A woman manifesting unusual and/or uncharacteristic behavior shortly after giving birth may be experiencing postpartum psychosis. She may be at risk for harming herself and/or her baby or family. She needs to be taken immediately to her health care provider or the nearest hospital emergency department for evaluation and treatment..

Can You Have Depression During Pregnancy?

Of course! Not everyone is happy and glowing for nine months, even if the media around us depict it that way.

During pregnancy, women go through so many physical and emotional changes, that it may be difficult to determine which is a normal pregnancy related symptom, and what may be much more. It is estimated that up to 25% of expectant moms experience some level of depression and a certain percentage of women will experience a major depression DURING pregnancy.  Research has demonstrated that the most common time for women to have an episode of major depression is during the childbearing years.

“Women blame a lot of things on the pregnancy…

  • For instance, any pregnant woman may have trouble getting out of bed in the morning. But if all you want to do is sleep or if previously pleasurable hobbies and activities no longer hold any allure for you, you may be depressed.
  • Also, while in your first trimester you may suffer nausea, insomnia and fatigue, you should see a change in the second trimester. If you don’t start feeling better within a matter of weeks, or if every day is a bad day, seek help.
  • Likewise, if you have any thoughts of harming yourself, immediately contact your healthcare professional.
  • Enlist help from a spouse, partner or friend to provide an objective opinion on your moods, activity level and overall mental health. Others may notice gradual improvements or declines that you haven’t.”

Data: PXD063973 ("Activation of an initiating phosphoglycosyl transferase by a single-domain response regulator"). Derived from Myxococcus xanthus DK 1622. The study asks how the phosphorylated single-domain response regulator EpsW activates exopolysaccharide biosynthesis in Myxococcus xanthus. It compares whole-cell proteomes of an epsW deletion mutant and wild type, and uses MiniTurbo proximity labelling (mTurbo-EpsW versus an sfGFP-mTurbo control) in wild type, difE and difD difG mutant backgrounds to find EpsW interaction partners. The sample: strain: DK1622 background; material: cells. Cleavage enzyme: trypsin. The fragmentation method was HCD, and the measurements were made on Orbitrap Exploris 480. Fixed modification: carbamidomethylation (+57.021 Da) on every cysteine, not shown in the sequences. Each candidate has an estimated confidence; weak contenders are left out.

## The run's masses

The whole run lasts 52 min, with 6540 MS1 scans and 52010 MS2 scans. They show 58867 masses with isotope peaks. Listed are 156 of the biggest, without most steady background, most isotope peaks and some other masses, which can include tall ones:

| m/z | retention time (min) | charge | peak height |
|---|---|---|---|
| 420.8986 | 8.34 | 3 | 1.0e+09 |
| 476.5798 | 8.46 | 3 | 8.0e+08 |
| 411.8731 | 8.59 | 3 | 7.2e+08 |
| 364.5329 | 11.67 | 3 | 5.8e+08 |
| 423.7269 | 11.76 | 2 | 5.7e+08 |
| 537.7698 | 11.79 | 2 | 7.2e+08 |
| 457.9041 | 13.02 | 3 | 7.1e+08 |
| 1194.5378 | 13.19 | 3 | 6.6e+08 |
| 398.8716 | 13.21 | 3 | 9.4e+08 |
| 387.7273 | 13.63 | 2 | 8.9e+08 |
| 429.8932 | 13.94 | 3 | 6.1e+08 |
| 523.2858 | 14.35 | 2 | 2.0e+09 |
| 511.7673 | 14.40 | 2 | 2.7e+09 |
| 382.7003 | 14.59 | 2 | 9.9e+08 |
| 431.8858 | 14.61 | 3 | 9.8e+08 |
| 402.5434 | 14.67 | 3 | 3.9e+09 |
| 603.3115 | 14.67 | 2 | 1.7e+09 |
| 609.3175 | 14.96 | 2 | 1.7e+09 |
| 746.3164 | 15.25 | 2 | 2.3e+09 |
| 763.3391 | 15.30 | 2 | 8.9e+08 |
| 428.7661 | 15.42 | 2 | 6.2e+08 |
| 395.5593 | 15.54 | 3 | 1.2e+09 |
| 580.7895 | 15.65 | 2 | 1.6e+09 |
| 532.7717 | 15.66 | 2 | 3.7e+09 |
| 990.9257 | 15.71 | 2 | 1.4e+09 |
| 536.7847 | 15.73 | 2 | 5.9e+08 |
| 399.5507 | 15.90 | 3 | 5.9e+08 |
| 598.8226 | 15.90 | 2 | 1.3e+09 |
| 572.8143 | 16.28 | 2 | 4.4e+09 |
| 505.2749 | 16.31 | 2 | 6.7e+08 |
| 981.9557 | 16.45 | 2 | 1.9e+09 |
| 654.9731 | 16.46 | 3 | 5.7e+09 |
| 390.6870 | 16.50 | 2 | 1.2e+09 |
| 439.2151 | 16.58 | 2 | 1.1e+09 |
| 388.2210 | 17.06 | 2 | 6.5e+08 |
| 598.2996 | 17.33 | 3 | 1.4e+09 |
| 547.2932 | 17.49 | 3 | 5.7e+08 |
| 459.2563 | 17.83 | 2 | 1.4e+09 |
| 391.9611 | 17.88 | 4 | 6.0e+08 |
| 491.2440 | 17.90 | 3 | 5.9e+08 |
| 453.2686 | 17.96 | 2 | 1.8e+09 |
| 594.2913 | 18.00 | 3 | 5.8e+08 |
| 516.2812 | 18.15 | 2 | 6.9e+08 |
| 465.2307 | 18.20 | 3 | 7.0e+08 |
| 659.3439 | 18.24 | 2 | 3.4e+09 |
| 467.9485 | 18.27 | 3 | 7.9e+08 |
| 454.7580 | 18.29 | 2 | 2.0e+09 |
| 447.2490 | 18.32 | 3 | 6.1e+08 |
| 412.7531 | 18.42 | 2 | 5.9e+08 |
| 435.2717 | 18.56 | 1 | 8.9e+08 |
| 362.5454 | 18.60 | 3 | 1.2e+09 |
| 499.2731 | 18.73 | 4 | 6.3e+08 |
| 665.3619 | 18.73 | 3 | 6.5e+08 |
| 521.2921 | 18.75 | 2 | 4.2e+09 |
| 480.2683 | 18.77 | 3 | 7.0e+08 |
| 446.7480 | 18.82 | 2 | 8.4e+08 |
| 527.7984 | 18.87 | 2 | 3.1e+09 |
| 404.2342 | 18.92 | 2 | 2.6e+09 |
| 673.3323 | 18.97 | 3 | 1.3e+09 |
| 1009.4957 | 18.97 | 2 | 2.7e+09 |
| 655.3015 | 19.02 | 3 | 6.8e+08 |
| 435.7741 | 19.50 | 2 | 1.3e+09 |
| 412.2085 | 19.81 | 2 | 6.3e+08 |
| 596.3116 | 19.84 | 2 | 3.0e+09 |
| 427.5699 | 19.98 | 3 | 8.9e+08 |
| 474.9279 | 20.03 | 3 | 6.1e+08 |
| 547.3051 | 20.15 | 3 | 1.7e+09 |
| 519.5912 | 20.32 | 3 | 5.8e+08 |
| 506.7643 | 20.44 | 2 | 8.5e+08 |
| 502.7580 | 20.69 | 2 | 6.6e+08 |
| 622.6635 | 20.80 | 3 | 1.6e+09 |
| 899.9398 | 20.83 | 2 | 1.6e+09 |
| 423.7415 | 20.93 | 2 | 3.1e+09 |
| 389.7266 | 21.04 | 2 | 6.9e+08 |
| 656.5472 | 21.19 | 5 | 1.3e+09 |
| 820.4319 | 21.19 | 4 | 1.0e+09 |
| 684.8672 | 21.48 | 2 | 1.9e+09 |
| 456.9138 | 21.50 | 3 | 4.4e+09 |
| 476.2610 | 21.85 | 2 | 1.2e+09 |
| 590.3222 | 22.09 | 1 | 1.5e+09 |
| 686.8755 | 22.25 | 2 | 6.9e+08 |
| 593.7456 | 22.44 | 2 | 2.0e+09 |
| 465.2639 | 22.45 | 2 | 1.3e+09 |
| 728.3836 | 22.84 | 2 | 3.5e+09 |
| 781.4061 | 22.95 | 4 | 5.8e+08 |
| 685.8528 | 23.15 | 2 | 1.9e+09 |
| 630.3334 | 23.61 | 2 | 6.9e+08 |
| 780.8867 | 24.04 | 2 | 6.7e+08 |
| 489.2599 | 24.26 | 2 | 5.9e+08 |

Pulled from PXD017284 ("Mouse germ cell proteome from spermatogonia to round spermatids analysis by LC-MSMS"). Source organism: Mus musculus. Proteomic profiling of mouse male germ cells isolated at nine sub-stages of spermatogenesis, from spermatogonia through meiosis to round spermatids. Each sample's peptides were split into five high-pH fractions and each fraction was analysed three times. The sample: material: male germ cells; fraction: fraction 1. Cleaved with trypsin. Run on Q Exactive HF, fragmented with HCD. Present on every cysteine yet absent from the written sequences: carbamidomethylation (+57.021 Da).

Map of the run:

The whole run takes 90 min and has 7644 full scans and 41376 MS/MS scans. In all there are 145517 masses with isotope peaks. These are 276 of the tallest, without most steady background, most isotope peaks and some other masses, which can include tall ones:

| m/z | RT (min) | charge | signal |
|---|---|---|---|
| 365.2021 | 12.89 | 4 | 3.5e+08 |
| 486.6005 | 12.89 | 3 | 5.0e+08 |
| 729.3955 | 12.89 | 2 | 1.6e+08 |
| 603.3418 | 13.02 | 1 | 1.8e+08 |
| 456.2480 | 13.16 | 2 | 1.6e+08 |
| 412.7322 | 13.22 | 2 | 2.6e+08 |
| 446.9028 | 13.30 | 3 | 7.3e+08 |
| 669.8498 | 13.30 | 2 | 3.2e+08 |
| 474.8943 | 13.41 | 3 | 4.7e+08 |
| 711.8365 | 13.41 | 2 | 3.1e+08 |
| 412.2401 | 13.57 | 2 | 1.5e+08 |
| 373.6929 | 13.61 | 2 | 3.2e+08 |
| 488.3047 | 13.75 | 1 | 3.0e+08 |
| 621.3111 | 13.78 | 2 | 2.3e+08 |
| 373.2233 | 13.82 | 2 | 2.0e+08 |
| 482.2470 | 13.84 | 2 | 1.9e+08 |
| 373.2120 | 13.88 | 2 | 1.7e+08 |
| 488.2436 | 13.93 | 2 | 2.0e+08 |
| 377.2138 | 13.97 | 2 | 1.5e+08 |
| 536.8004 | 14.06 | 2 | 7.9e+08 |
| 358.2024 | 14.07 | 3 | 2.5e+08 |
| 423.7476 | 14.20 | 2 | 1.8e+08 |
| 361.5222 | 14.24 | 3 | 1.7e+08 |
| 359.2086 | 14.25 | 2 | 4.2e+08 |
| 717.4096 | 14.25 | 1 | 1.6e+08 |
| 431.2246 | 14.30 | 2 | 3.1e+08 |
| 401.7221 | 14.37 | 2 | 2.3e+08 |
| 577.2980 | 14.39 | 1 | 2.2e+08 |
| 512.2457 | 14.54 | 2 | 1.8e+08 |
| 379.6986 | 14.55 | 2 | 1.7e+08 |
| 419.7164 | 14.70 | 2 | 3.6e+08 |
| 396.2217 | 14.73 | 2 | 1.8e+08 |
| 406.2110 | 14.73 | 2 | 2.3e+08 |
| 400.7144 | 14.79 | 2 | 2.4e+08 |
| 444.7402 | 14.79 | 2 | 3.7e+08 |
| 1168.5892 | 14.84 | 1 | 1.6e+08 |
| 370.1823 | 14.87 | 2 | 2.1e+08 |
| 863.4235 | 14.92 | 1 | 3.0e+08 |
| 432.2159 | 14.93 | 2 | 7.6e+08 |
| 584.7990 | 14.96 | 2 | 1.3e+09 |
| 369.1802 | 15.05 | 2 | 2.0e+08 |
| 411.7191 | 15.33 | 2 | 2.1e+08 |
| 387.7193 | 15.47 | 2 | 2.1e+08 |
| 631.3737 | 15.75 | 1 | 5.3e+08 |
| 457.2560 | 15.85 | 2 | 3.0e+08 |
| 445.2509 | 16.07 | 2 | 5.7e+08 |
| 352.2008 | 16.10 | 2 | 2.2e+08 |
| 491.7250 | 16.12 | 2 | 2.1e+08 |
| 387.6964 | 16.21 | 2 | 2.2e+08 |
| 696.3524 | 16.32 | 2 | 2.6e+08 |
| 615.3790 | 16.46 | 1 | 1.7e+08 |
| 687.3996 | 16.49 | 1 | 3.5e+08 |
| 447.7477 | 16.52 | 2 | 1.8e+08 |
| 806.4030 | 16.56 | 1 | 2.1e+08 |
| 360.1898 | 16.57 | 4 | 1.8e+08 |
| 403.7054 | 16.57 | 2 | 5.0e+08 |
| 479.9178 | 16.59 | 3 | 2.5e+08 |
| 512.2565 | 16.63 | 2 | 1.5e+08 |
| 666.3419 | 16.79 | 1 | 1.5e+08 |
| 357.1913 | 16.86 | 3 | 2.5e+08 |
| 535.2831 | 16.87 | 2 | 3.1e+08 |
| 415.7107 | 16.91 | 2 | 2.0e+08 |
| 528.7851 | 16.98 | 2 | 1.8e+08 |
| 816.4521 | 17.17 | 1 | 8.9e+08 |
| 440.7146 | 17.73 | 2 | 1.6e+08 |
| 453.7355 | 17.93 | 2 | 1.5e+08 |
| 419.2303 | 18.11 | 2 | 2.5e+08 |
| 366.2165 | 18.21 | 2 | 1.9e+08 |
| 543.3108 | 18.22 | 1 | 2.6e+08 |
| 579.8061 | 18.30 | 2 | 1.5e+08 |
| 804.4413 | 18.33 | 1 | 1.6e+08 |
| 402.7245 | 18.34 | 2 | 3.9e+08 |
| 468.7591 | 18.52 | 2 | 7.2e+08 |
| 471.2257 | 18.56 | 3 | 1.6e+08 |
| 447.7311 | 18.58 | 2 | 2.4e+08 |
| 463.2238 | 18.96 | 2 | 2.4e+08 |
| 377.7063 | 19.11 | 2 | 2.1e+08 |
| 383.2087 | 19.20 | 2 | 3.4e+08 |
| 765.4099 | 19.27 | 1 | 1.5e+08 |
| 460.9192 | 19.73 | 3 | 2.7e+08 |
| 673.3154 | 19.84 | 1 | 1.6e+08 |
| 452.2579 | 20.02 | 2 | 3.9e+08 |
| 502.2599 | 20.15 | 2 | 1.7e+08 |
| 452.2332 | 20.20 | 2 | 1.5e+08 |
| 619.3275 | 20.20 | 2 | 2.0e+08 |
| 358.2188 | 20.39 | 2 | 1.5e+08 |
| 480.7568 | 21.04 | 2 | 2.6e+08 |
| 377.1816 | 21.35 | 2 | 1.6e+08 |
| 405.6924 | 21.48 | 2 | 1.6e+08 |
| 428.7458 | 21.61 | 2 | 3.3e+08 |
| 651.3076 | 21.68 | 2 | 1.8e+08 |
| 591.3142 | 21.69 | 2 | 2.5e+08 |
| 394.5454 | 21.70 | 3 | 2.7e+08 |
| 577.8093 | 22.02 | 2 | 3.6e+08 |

– Joanne Gilroy, CNM, CFNP, Instructor, Syracuse University’s College of Human Services and Health Professions

Are You at Risk for Depression During Pregnancy?

  • Family history of depression and/or suicide, particularly in women (her mother experienced PPD)
  • Present or past substance abuse or alcoholism
  • History of postpartum depression
  • History of premenstrual dysphoric disorder (PMDD)
  • Body image issues, including anorexia and bulimia
  • Infertility
  • Unwanted or unintended pregnancy
  • Domestic or intimate partner conflict or violence
  • Age (adolescents and older mothers are particularly prone)

The signs and symptoms of depression during pregnancy are almost identical to those of postpartum depression.  If there are any of the above risk factors, consult your health care provider. Treatments are available that can help “nip it in the bud,” which can help prevent more severe depressive symptoms later.